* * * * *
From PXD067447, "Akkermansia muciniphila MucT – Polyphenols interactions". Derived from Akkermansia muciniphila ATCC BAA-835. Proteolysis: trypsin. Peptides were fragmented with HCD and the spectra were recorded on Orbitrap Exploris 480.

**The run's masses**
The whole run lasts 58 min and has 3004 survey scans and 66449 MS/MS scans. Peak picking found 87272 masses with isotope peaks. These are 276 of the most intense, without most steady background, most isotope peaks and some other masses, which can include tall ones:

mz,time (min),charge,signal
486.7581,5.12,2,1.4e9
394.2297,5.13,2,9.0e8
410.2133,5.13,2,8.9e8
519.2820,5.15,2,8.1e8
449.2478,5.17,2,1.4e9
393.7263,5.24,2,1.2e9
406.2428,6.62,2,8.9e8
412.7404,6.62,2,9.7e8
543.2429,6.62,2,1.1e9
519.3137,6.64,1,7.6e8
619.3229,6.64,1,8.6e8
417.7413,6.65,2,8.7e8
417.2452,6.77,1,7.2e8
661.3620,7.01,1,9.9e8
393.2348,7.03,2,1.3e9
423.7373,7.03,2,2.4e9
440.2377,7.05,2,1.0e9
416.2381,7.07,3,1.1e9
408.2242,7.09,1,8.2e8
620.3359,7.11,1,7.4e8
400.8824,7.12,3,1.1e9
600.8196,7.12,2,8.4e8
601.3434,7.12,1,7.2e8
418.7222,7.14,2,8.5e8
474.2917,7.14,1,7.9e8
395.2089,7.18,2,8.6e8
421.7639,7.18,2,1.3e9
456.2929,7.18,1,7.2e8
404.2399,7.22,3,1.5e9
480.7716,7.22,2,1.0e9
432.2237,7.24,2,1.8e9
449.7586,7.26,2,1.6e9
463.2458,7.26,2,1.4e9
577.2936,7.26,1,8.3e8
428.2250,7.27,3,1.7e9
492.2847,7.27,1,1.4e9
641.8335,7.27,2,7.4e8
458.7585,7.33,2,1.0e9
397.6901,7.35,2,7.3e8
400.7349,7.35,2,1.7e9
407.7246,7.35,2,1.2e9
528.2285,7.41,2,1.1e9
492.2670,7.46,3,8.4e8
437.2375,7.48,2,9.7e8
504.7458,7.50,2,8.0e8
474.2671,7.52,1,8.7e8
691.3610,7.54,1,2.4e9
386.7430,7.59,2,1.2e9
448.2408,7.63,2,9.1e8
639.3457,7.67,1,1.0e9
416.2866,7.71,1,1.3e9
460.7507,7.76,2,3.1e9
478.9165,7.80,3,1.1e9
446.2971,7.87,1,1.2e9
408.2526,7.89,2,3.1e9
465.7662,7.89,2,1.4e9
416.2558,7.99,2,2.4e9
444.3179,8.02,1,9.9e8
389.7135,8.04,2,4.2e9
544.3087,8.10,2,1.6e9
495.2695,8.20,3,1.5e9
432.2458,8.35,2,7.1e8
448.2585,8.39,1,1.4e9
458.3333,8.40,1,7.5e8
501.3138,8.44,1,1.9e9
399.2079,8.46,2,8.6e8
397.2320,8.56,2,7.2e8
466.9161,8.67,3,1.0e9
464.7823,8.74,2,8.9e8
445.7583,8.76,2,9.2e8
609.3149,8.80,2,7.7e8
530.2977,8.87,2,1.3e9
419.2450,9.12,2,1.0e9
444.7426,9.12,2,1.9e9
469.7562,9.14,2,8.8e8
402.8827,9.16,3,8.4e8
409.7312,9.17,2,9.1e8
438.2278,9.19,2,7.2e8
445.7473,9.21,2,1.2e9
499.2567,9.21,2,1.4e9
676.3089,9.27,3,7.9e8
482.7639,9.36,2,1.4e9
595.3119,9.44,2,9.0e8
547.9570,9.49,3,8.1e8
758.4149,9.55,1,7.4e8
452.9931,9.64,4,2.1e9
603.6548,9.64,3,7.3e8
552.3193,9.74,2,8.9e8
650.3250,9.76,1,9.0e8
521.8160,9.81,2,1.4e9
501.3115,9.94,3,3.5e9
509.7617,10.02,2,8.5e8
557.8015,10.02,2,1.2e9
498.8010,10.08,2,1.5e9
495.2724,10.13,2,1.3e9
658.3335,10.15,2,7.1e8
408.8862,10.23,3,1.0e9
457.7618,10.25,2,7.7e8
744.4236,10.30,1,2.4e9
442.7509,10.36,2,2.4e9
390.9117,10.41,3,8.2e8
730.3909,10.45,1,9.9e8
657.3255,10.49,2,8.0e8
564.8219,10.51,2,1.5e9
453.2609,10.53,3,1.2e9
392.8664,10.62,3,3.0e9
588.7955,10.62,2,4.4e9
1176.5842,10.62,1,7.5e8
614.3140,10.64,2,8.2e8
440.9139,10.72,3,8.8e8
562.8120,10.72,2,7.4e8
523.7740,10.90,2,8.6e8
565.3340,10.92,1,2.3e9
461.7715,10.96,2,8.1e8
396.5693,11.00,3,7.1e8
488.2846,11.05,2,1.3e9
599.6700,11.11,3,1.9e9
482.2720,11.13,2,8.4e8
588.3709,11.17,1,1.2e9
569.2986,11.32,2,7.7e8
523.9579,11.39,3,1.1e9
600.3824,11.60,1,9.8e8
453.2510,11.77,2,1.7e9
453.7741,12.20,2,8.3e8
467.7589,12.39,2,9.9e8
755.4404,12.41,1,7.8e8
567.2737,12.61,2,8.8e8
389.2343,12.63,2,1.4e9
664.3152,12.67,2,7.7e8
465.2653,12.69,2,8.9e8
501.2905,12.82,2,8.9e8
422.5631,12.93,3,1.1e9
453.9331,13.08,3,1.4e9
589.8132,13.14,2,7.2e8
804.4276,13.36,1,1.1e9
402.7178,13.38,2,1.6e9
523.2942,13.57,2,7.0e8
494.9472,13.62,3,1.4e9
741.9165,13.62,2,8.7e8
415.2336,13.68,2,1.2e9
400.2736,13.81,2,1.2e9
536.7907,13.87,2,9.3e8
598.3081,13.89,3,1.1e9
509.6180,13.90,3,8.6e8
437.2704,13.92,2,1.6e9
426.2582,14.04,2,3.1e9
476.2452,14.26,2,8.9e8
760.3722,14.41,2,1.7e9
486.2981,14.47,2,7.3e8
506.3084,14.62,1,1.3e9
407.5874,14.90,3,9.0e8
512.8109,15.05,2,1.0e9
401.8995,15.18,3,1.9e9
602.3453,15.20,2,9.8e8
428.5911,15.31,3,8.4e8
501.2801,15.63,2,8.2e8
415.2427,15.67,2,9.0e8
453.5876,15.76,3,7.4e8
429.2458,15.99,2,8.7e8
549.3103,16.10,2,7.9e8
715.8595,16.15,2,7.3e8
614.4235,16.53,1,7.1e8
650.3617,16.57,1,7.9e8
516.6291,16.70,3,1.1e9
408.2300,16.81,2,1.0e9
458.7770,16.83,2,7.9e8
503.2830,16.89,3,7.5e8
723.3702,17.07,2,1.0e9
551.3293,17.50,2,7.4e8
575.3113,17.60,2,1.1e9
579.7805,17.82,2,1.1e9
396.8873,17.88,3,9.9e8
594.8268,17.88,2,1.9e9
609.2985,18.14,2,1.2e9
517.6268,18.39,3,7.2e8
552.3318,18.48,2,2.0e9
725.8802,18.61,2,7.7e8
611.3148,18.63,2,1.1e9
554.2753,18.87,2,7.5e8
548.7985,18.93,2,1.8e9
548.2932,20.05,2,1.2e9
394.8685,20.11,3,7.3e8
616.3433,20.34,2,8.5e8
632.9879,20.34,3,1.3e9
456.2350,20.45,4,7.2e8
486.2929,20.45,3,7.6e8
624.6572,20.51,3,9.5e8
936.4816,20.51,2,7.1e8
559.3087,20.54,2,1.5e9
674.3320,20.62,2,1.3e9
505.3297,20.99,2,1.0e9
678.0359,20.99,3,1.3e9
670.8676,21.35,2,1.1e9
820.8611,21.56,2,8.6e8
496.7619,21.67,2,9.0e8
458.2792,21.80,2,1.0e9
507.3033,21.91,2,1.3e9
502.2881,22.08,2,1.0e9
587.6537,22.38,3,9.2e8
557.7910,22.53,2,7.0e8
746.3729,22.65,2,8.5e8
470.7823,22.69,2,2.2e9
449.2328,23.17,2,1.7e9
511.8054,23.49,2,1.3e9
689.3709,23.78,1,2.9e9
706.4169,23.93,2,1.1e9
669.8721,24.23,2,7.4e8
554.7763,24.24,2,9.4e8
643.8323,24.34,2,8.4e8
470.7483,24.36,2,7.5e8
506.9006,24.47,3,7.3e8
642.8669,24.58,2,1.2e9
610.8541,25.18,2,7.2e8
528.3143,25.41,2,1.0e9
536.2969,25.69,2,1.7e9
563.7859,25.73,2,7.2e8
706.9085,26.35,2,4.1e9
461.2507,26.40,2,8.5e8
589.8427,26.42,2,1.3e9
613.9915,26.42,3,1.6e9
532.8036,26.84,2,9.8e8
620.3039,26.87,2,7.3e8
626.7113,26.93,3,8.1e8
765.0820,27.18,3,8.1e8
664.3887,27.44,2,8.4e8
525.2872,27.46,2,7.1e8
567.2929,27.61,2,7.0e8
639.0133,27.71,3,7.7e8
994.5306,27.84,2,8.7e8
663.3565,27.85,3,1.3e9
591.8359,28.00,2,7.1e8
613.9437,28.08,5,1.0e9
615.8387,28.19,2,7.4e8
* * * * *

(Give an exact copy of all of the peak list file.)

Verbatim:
From PXD067447, "Akkermansia muciniphila MucT – Polyphenols interactions". Derived from Akkermansia muciniphila ATCC BAA-835. Proteolysis: trypsin. Peptides were fragmented with HCD and the spectra were recorded on Orbitrap Exploris 480.

**The run's masses**
The whole run lasts 58 min and has 3004 survey scans and 66449 MS/MS scans. Peak picking found 87272 masses with isotope peaks. These are 276 of the most intense, without most steady background, most isotope peaks and some other masses, which can include tall ones:

mz,time (min),charge,signal
486.7581,5.12,2,1.4e9
394.2297,5.13,2,9.0e8
410.2133,5.13,2,8.9e8
519.2820,5.15,2,8.1e8
449.2478,5.17,2,1.4e9
393.7263,5.24,2,1.2e9
406.2428,6.62,2,8.9e8
412.7404,6.62,2,9.7e8
543.2429,6.62,2,1.1e9
519.3137,6.64,1,7.6e8
619.3229,6.64,1,8.6e8
417.7413,6.65,2,8.7e8
417.2452,6.77,1,7.2e8
661.3620,7.01,1,9.9e8
393.2348,7.03,2,1.3e9
423.7373,7.03,2,2.4e9
440.2377,7.05,2,1.0e9
416.2381,7.07,3,1.1e9
408.2242,7.09,1,8.2e8
620.3359,7.11,1,7.4e8
400.8824,7.12,3,1.1e9
600.8196,7.12,2,8.4e8
601.3434,7.12,1,7.2e8
418.7222,7.14,2,8.5e8
474.2917,7.14,1,7.9e8
395.2089,7.18,2,8.6e8
421.7639,7.18,2,1.3e9
456.2929,7.18,1,7.2e8
404.2399,7.22,3,1.5e9
480.7716,7.22,2,1.0e9
432.2237,7.24,2,1.8e9
449.7586,7.26,2,1.6e9
463.2458,7.26,2,1.4e9
577.2936,7.26,1,8.3e8
428.2250,7.27,3,1.7e9
492.2847,7.27,1,1.4e9
641.8335,7.27,2,7.4e8
458.7585,7.33,2,1.0e9
397.6901,7.35,2,7.3e8
400.7349,7.35,2,1.7e9
407.7246,7.35,2,1.2e9
528.2285,7.41,2,1.1e9
492.2670,7.46,3,8.4e8
437.2375,7.48,2,9.7e8
504.7458,7.50,2,8.0e8
474.2671,7.52,1,8.7e8
691.3610,7.54,1,2.4e9
386.7430,7.59,2,1.2e9
448.2408,7.63,2,9.1e8
639.3457,7.67,1,1.0e9
416.2866,7.71,1,1.3e9
460.7507,7.76,2,3.1e9
478.9165,7.80,3,1.1e9
446.2971,7.87,1,1.2e9
408.2526,7.89,2,3.1e9
465.7662,7.89,2,1.4e9
416.2558,7.99,2,2.4e9
444.3179,8.02,1,9.9e8
389.7135,8.04,2,4.2e9
544.3087,8.10,2,1.6e9
495.2695,8.20,3,1.5e9
432.2458,8.35,2,7.1e8
448.2585,8.39,1,1.4e9
458.3333,8.40,1,7.5e8
501.3138,8.44,1,1.9e9
399.2079,8.46,2,8.6e8
397.2320,8.56,2,7.2e8
466.9161,8.67,3,1.0e9
464.7823,8.74,2,8.9e8
445.7583,8.76,2,9.2e8
609.3149,8.80,2,7.7e8
530.2977,8.87,2,1.3e9
419.2450,9.12,2,1.0e9
444.7426,9.12,2,1.9e9
469.7562,9.14,2,8.8e8
402.8827,9.16,3,8.4e8
409.7312,9.17,2,9.1e8
438.2278,9.19,2,7.2e8
445.7473,9.21,2,1.2e9
499.2567,9.21,2,1.4e9
676.3089,9.27,3,7.9e8
482.7639,9.36,2,1.4e9
595.3119,9.44,2,9.0e8
547.9570,9.49,3,8.1e8
758.4149,9.55,1,7.4e8
452.9931,9.64,4,2.1e9
603.6548,9.64,3,7.3e8
552.3193,9.74,2,8.9e8
650.3250,9.76,1,9.0e8
521.8160,9.81,2,1.4e9
501.3115,9.94,3,3.5e9
509.7617,10.02,2,8.5e8
557.8015,10.02,2,1.2e9
498.8010,10.08,2,1.5e9
495.2724,10.13,2,1.3e9
658.3335,10.15,2,7.1e8
408.8862,10.23,3,1.0e9
457.7618,10.25,2,7.7e8
744.4236,10.30,1,2.4e9
442.7509,10.36,2,2.4e9
390.9117,10.41,3,8.2e8
730.3909,10.45,1,9.9e8
657.3255,10.49,2,8.0e8
564.8219,10.51,2,1.5e9
453.2609,10.53,3,1.2e9
392.8664,10.62,3,3.0e9
588.7955,10.62,2,4.4e9
1176.5842,10.62,1,7.5e8
614.3140,10.64,2,8.2e8
440.9139,10.72,3,8.8e8
562.8120,10.72,2,7.4e8
523.7740,10.90,2,8.6e8
565.3340,10.92,1,2.3e9
461.7715,10.96,2,8.1e8
396.5693,11.00,3,7.1e8
488.2846,11.05,2,1.3e9
599.6700,11.11,3,1.9e9
482.2720,11.13,2,8.4e8
588.3709,11.17,1,1.2e9
569.2986,11.32,2,7.7e8
523.9579,11.39,3,1.1e9
600.3824,11.60,1,9.8e8
453.2510,11.77,2,1.7e9
453.7741,12.20,2,8.3e8
467.7589,12.39,2,9.9e8
755.4404,12.41,1,7.8e8
567.2737,12.61,2,8.8e8
389.2343,12.63,2,1.4e9
664.3152,12.67,2,7.7e8
465.2653,12.69,2,8.9e8
501.2905,12.82,2,8.9e8
422.5631,12.93,3,1.1e9
453.9331,13.08,3,1.4e9
589.8132,13.14,2,7.2e8
804.4276,13.36,1,1.1e9
402.7178,13.38,2,1.6e9
523.2942,13.57,2,7.0e8
494.9472,13.62,3,1.4e9
741.9165,13.62,2,8.7e8
415.2336,13.68,2,1.2e9
400.2736,13.81,2,1.2e9
536.7907,13.87,2,9.3e8
598.3081,13.89,3,1.1e9
509.6180,13.90,3,8.6e8
437.2704,13.92,2,1.6e9
426.2582,14.04,2,3.1e9
476.2452,14.26,2,8.9e8
760.3722,14.41,2,1.7e9
486.2981,14.47,2,7.3e8
506.3084,14.62,1,1.3e9
407.5874,14.90,3,9.0e8
512.8109,15.05,2,1.0e9
401.8995,15.18,3,1.9e9
602.3453,15.20,2,9.8e8
428.5911,15.31,3,8.4e8
501.2801,15.63,2,8.2e8
415.2427,15.67,2,9.0e8
453.5876,15.76,3,7.4e8
429.2458,15.99,2,8.7e8
549.3103,16.10,2,7.9e8
715.8595,16.15,2,7.3e8
614.4235,16.53,1,7.1e8
650.3617,16.57,1,7.9e8
516.6291,16.70,3,1.1e9
408.2300,16.81,2,1.0e9
458.7770,16.83,2,7.9e8
503.2830,16.89,3,7.5e8
723.3702,17.07,2,1.0e9
551.3293,17.50,2,7.4e8
575.3113,17.60,2,1.1e9
579.7805,17.82,2,1.1e9
396.8873,17.88,3,9.9e8
594.8268,17.88,2,1.9e9
609.2985,18.14,2,1.2e9
517.6268,18.39,3,7.2e8
552.3318,18.48,2,2.0e9
725.8802,18.61,2,7.7e8
611.3148,18.63,2,1.1e9
554.2753,18.87,2,7.5e8
548.7985,18.93,2,1.8e9
548.2932,20.05,2,1.2e9
394.8685,20.11,3,7.3e8
616.3433,20.34,2,8.5e8
632.9879,20.34,3,1.3e9
456.2350,20.45,4,7.2e8
486.2929,20.45,3,7.6e8
624.6572,20.51,3,9.5e8
936.4816,20.51,2,7.1e8
559.3087,20.54,2,1.5e9
674.3320,20.62,2,1.3e9
505.3297,20.99,2,1.0e9
678.0359,20.99,3,1.3e9
670.8676,21.35,2,1.1e9
820.8611,21.56,2,8.6e8
496.7619,21.67,2,9.0e8
458.2792,21.80,2,1.0e9
507.3033,21.91,2,1.3e9
502.2881,22.08,2,1.0e9
587.6537,22.38,3,9.2e8
557.7910,22.53,2,7.0e8
746.3729,22.65,2,8.5e8
470.7823,22.69,2,2.2e9
449.2328,23.17,2,1.7e9
511.8054,23.49,2,1.3e9
689.3709,23.78,1,2.9e9
706.4169,23.93,2,1.1e9
669.8721,24.23,2,7.4e8
554.7763,24.24,2,9.4e8
643.8323,24.34,2,8.4e8
470.7483,24.36,2,7.5e8
506.9006,24.47,3,7.3e8
642.8669,24.58,2,1.2e9
610.8541,25.18,2,7.2e8
528.3143,25.41,2,1.0e9
536.2969,25.69,2,1.7e9
563.7859,25.73,2,7.2e8
706.9085,26.35,2,4.1e9
461.2507,26.40,2,8.5e8
589.8427,26.42,2,1.3e9
613.9915,26.42,3,1.6e9
532.8036,26.84,2,9.8e8
620.3039,26.87,2,7.3e8
626.7113,26.93,3,8.1e8
765.0820,27.18,3,8.1e8
664.3887,27.44,2,8.4e8
525.2872,27.46,2,7.1e8
567.2929,27.61,2,7.0e8
639.0133,27.71,3,7.7e8
994.5306,27.84,2,8.7e8
663.3565,27.85,3,1.3e9
591.8359,28.00,2,7.1e8
613.9437,28.08,5,1.0e9
615.8387,28.19,2,7.4e8